Is Clubhouse the New Facebook in NYC Mayor’s Race?


(HARLEM) – This is already an amazing political season in New York City. It has certainly garnered national attention, particularly the mayor’s race. A key question will always be, though, what candidate best connects with voters. Another key will be how.

Old school pundits will tell you that nothing beats knocking on doors. The new school, on the other hand, favors alternative ways, and given the impact of the pandemic, social media certainly has its merits these days. A candidate in most any election in the world would be remiss to not have some type of digital outreach.

If Facebook impacted previous elections including the one featuring the nation’s first Black president whom wholeheartedly embraced the internet, one question becomes whether the new social media phenomena, Clubhouse, is the force with which to be reckoned in the June 22nd primary.

In a busy field, though, the cream rises to the top. Hence, some candidates are catching more eyeballs than others. Take, for instance, Brooklyn Borough President Eric Adams. A top-tier candidate, he’s effectively positioned himself over 15 years of serving in elected office to finally take a shot at the mayor’s seat.

Another candidate catching eyeballs is Ray McGuire. Last night on Clubhouse, McGuire was featured on a call that warranted the attention of Gayle King, MC Hammer, and Van Jones. These are all pretty high-profile names and one can surmise some campaign contributions were netted as a result. And, so that we are clear, it’s impossible to win a major election without money. To say the least, the successful Black man from Wall Street received a definite show of support.

Maria Granville is meticulously watching the candidates. A native of Harlem, she has a keen eye on this race. Given all that Blacks have endured both locally and nationally in the light of the killings of George Floyd in Minneapolis, Breonna Taylor in Louisville, and Ahmaud Arbery near Brunswick, Georgia – let alone the right-wing terrorists’ recently attempted insurrection at the US Capitol Building in the first week of 2021, Granville is taking no shorts. She wants to know what candidates are going to do for Black people, and unapologetically so.

“We have a high-concentration of drug treatment clinics, homeless shelters and even a needle exchange within 4-square blocks,” said Granville.

To say the least, she is fed up with mayhem the flows from the scourge of heroin, coke and crack.

“Between the methadone clinics, the homeless shelters, and the needle exchange” – Granville says that ‘all hell has broke loose.’

“People are coming here for methadone, while others are coming for the needle exchange – and since bail reform was enacted – anything considered low or no bail has people walking back out. The police now are refusing to arrest heroin dealers such that the dealers don’t even hide. Then, we have heroin addicts shooting up in broad daylight. The pictures would astound you.”

She added, “Even in the 70s, we didn’t have people shooting up in public.”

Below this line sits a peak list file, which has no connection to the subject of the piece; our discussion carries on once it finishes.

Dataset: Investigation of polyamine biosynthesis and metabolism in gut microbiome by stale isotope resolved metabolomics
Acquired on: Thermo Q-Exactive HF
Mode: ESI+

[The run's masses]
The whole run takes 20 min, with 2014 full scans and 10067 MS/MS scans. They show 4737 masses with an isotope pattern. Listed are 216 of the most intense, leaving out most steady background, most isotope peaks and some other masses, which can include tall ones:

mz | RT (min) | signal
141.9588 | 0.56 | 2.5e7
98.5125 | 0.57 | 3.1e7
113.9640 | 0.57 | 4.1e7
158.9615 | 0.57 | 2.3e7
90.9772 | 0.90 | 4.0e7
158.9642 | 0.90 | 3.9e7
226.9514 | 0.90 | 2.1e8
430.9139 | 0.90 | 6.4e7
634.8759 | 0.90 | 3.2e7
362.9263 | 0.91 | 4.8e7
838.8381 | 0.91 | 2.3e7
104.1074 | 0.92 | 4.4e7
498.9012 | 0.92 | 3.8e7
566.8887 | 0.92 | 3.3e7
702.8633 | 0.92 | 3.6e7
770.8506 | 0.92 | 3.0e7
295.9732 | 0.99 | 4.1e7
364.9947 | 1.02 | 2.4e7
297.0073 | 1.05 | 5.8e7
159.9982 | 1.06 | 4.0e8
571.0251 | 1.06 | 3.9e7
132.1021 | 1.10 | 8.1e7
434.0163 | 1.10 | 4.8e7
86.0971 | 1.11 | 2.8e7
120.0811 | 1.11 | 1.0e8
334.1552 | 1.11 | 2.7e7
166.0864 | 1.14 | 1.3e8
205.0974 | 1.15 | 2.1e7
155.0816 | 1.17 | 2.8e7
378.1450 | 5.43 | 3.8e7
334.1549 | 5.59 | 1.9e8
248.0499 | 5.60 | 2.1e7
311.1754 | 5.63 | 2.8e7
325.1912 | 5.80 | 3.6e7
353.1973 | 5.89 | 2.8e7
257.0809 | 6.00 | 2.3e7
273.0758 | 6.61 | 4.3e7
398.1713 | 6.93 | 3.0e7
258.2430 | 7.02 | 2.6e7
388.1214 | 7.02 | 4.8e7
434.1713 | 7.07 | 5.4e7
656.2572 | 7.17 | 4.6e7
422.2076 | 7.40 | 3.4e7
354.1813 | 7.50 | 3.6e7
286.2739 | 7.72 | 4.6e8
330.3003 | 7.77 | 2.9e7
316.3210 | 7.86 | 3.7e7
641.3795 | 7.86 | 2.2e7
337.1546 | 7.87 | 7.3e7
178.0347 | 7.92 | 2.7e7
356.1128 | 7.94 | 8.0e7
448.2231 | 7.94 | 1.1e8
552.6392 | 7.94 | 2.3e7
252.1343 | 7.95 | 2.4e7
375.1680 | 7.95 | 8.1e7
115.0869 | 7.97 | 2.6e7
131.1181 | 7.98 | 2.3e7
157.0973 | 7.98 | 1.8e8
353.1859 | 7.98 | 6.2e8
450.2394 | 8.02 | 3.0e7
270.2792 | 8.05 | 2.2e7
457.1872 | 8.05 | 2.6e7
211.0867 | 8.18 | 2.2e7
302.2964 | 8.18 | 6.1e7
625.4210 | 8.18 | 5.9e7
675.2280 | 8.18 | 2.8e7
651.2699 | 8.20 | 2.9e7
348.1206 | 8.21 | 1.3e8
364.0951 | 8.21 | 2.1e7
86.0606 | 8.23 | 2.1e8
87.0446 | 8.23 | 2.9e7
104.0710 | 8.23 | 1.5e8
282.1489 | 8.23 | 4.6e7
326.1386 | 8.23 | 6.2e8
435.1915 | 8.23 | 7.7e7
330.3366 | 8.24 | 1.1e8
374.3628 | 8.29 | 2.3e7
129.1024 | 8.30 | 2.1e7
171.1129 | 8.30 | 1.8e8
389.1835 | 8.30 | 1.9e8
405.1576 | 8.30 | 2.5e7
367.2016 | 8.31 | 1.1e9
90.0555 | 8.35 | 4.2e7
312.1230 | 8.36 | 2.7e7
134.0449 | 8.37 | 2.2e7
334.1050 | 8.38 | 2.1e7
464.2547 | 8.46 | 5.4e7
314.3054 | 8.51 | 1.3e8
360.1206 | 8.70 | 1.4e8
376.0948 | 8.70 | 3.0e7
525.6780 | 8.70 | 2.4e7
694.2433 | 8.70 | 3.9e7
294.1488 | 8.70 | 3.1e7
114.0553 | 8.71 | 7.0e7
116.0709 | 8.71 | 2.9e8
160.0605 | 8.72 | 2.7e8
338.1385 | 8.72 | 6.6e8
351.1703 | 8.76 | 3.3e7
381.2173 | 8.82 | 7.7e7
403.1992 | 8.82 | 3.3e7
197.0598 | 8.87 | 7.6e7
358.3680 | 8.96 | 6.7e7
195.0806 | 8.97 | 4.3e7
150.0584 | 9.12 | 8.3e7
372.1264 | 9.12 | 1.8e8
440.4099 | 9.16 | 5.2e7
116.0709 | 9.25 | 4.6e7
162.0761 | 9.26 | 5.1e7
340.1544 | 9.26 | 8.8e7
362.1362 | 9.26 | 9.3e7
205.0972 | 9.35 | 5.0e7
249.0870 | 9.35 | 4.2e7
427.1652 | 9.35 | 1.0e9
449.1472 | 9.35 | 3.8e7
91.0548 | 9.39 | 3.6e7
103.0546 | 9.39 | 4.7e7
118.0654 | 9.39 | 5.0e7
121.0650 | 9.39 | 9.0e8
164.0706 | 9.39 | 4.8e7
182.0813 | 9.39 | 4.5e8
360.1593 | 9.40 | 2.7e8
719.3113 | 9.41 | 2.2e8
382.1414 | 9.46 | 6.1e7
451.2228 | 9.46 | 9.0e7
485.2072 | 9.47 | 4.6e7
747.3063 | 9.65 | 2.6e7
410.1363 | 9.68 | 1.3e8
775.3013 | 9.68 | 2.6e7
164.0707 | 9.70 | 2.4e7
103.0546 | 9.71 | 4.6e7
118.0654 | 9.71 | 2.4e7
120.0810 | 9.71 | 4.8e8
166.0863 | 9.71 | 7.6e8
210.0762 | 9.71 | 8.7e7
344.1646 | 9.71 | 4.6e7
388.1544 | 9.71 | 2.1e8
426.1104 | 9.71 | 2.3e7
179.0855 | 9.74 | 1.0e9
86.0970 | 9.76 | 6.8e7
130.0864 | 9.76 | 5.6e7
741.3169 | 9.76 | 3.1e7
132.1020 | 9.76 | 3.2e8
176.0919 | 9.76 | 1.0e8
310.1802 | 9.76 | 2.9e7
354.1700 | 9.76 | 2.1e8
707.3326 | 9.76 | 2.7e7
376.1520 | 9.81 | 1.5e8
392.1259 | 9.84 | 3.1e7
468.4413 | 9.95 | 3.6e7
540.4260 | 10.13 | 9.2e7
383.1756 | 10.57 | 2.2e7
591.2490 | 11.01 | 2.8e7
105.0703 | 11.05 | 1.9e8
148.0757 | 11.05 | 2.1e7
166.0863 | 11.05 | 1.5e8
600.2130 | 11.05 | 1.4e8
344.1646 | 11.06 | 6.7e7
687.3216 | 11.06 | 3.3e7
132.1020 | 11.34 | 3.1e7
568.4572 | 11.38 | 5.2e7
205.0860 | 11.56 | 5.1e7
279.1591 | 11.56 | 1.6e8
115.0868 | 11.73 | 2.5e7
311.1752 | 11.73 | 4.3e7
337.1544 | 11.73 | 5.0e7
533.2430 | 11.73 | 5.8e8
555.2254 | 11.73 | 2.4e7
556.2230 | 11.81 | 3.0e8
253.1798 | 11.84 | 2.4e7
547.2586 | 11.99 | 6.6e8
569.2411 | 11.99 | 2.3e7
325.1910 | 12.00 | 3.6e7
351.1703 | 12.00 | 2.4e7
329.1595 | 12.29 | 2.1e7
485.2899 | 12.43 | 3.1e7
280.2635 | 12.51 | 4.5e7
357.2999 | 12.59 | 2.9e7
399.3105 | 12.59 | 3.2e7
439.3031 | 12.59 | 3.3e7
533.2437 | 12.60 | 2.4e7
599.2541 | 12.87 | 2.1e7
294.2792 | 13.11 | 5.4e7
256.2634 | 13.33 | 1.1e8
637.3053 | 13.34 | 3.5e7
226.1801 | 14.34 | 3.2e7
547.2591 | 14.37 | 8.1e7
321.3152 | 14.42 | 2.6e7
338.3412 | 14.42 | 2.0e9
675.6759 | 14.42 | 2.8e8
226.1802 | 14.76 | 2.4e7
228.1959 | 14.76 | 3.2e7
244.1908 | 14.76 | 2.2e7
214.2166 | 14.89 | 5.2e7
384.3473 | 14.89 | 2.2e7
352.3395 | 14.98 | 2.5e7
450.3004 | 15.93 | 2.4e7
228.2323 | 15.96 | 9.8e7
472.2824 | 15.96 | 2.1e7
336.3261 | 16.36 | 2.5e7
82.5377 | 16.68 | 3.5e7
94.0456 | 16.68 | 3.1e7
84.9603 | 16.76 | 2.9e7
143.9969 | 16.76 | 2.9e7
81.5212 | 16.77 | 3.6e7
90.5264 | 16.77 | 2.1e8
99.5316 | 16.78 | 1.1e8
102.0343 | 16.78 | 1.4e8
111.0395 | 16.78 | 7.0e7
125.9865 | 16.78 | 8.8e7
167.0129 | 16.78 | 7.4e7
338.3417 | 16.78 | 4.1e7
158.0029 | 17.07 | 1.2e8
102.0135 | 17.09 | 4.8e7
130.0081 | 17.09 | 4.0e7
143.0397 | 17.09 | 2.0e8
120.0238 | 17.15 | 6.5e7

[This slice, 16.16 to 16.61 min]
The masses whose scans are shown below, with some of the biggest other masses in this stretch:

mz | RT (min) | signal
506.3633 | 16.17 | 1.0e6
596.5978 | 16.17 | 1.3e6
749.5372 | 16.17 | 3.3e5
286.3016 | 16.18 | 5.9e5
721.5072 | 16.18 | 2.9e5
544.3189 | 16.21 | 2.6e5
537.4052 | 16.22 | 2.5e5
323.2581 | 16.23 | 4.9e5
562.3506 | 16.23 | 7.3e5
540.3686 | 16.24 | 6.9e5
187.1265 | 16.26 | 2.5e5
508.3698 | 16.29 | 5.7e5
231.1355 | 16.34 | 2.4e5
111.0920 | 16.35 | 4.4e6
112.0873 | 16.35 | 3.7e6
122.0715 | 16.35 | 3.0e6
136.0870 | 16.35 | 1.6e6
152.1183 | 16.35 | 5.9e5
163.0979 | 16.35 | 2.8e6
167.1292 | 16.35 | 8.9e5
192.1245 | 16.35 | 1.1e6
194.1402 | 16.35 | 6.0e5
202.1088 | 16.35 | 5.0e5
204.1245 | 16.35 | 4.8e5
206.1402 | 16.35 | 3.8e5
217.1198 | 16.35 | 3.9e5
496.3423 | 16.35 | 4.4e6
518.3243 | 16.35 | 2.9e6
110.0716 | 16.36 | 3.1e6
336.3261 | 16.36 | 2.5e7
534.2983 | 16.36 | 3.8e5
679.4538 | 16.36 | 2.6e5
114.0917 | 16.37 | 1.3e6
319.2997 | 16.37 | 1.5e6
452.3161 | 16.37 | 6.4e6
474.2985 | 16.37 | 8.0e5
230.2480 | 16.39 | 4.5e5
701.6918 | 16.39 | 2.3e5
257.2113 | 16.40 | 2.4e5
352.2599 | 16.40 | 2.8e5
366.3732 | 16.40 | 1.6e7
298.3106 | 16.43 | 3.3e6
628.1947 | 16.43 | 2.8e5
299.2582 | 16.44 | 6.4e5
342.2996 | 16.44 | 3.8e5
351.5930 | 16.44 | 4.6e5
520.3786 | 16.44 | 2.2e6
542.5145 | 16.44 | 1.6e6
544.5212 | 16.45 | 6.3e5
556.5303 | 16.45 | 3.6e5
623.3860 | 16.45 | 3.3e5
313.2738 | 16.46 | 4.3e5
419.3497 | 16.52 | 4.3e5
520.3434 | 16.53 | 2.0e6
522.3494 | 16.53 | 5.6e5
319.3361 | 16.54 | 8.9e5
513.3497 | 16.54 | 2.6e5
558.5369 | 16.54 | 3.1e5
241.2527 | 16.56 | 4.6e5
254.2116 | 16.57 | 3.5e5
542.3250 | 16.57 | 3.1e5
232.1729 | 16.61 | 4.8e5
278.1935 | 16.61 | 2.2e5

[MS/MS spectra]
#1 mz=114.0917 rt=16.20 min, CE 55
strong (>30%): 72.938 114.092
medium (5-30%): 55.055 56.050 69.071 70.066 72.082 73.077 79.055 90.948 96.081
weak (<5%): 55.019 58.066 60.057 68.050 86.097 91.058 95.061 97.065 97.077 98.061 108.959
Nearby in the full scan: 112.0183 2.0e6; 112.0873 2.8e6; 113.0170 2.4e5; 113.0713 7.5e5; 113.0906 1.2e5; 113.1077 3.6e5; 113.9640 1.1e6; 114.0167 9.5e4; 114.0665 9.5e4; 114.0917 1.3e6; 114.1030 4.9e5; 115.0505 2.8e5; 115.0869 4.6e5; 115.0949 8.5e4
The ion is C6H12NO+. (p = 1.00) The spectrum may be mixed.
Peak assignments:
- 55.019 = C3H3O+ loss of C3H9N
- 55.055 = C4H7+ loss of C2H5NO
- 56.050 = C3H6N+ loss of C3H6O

So, Granville and some of her neighbors got together and formed the Greater Harlem Coalition. And part of their mission is holding officials accountable.

Her thoughts on the mayor’s race thus far? She said that Maya Wiley is “good for education and has a lot of female support.”

She said, “Dianne Morales went off on the New York Times. I can tell you she has spunk. She impressed the hell out of me. She spoke truth to power like it was crazy.”

As for Andy Yang, he does not appeal to her at all.


“When it comes to the ethnicity of the next New York City Mayor, I think he or she should be a Black or very brown man or woman.”

She added, “McGuire definitely caught my attention, especially not being born with a silver spoon in his mouth. Personally, I tend to be economic-oriented when it comes to politics. I’m sure he can do good from an economic standpoint, purge the white supremacists from the police force and all – but what are you going to do for Black people? There is too often the assumption that because one is Black that they are going to serve Black people. We spoke to Maya the other day, and I liked everything that she said. What I have concerns about is her saying the first thing we need to do is have principled conversations and form policies on those principled conversations. But there are some things that we already know need to be addressed and we just need to address them. We need to have conversations on how we are going to fix it. Eric is one of the frontrunners. Recently, on a Zoom call, the conversation was on mental health where someone is going through a mental health episode. The topic was about EMS being called out to a situation involving mental health. While the other candidates danced around it, Eric’s response was – the first thing we have to do is take care of the safety of our EMS workers. No, the first thing you take care of is not yourselves. You should come prepared to get the individual the help they need without killing them. That should be your first priority. I was not feeling that. As for everything else, they all say the same thing.”

Walter Edwards, a well-noted Harlem businessman, is an avid Adams supporter – along with several of his proteges. Edwards stated that Adams has long been a supporter of the Black business community.

As for McGuire, Edwards said, “He hasn’t come off well with the locals.” He added, “He’s been on Wall Street but not uptown and, in my estimation, lacks a relationship with the people in the community. He’s a viable Wall Street guy but there are other Blacks running who may have a better connection with the community.”

Harlem’s own Marc Polite, publisher of, had a similar sentiment about McGuire. “He comes off too much like Bloomberg.”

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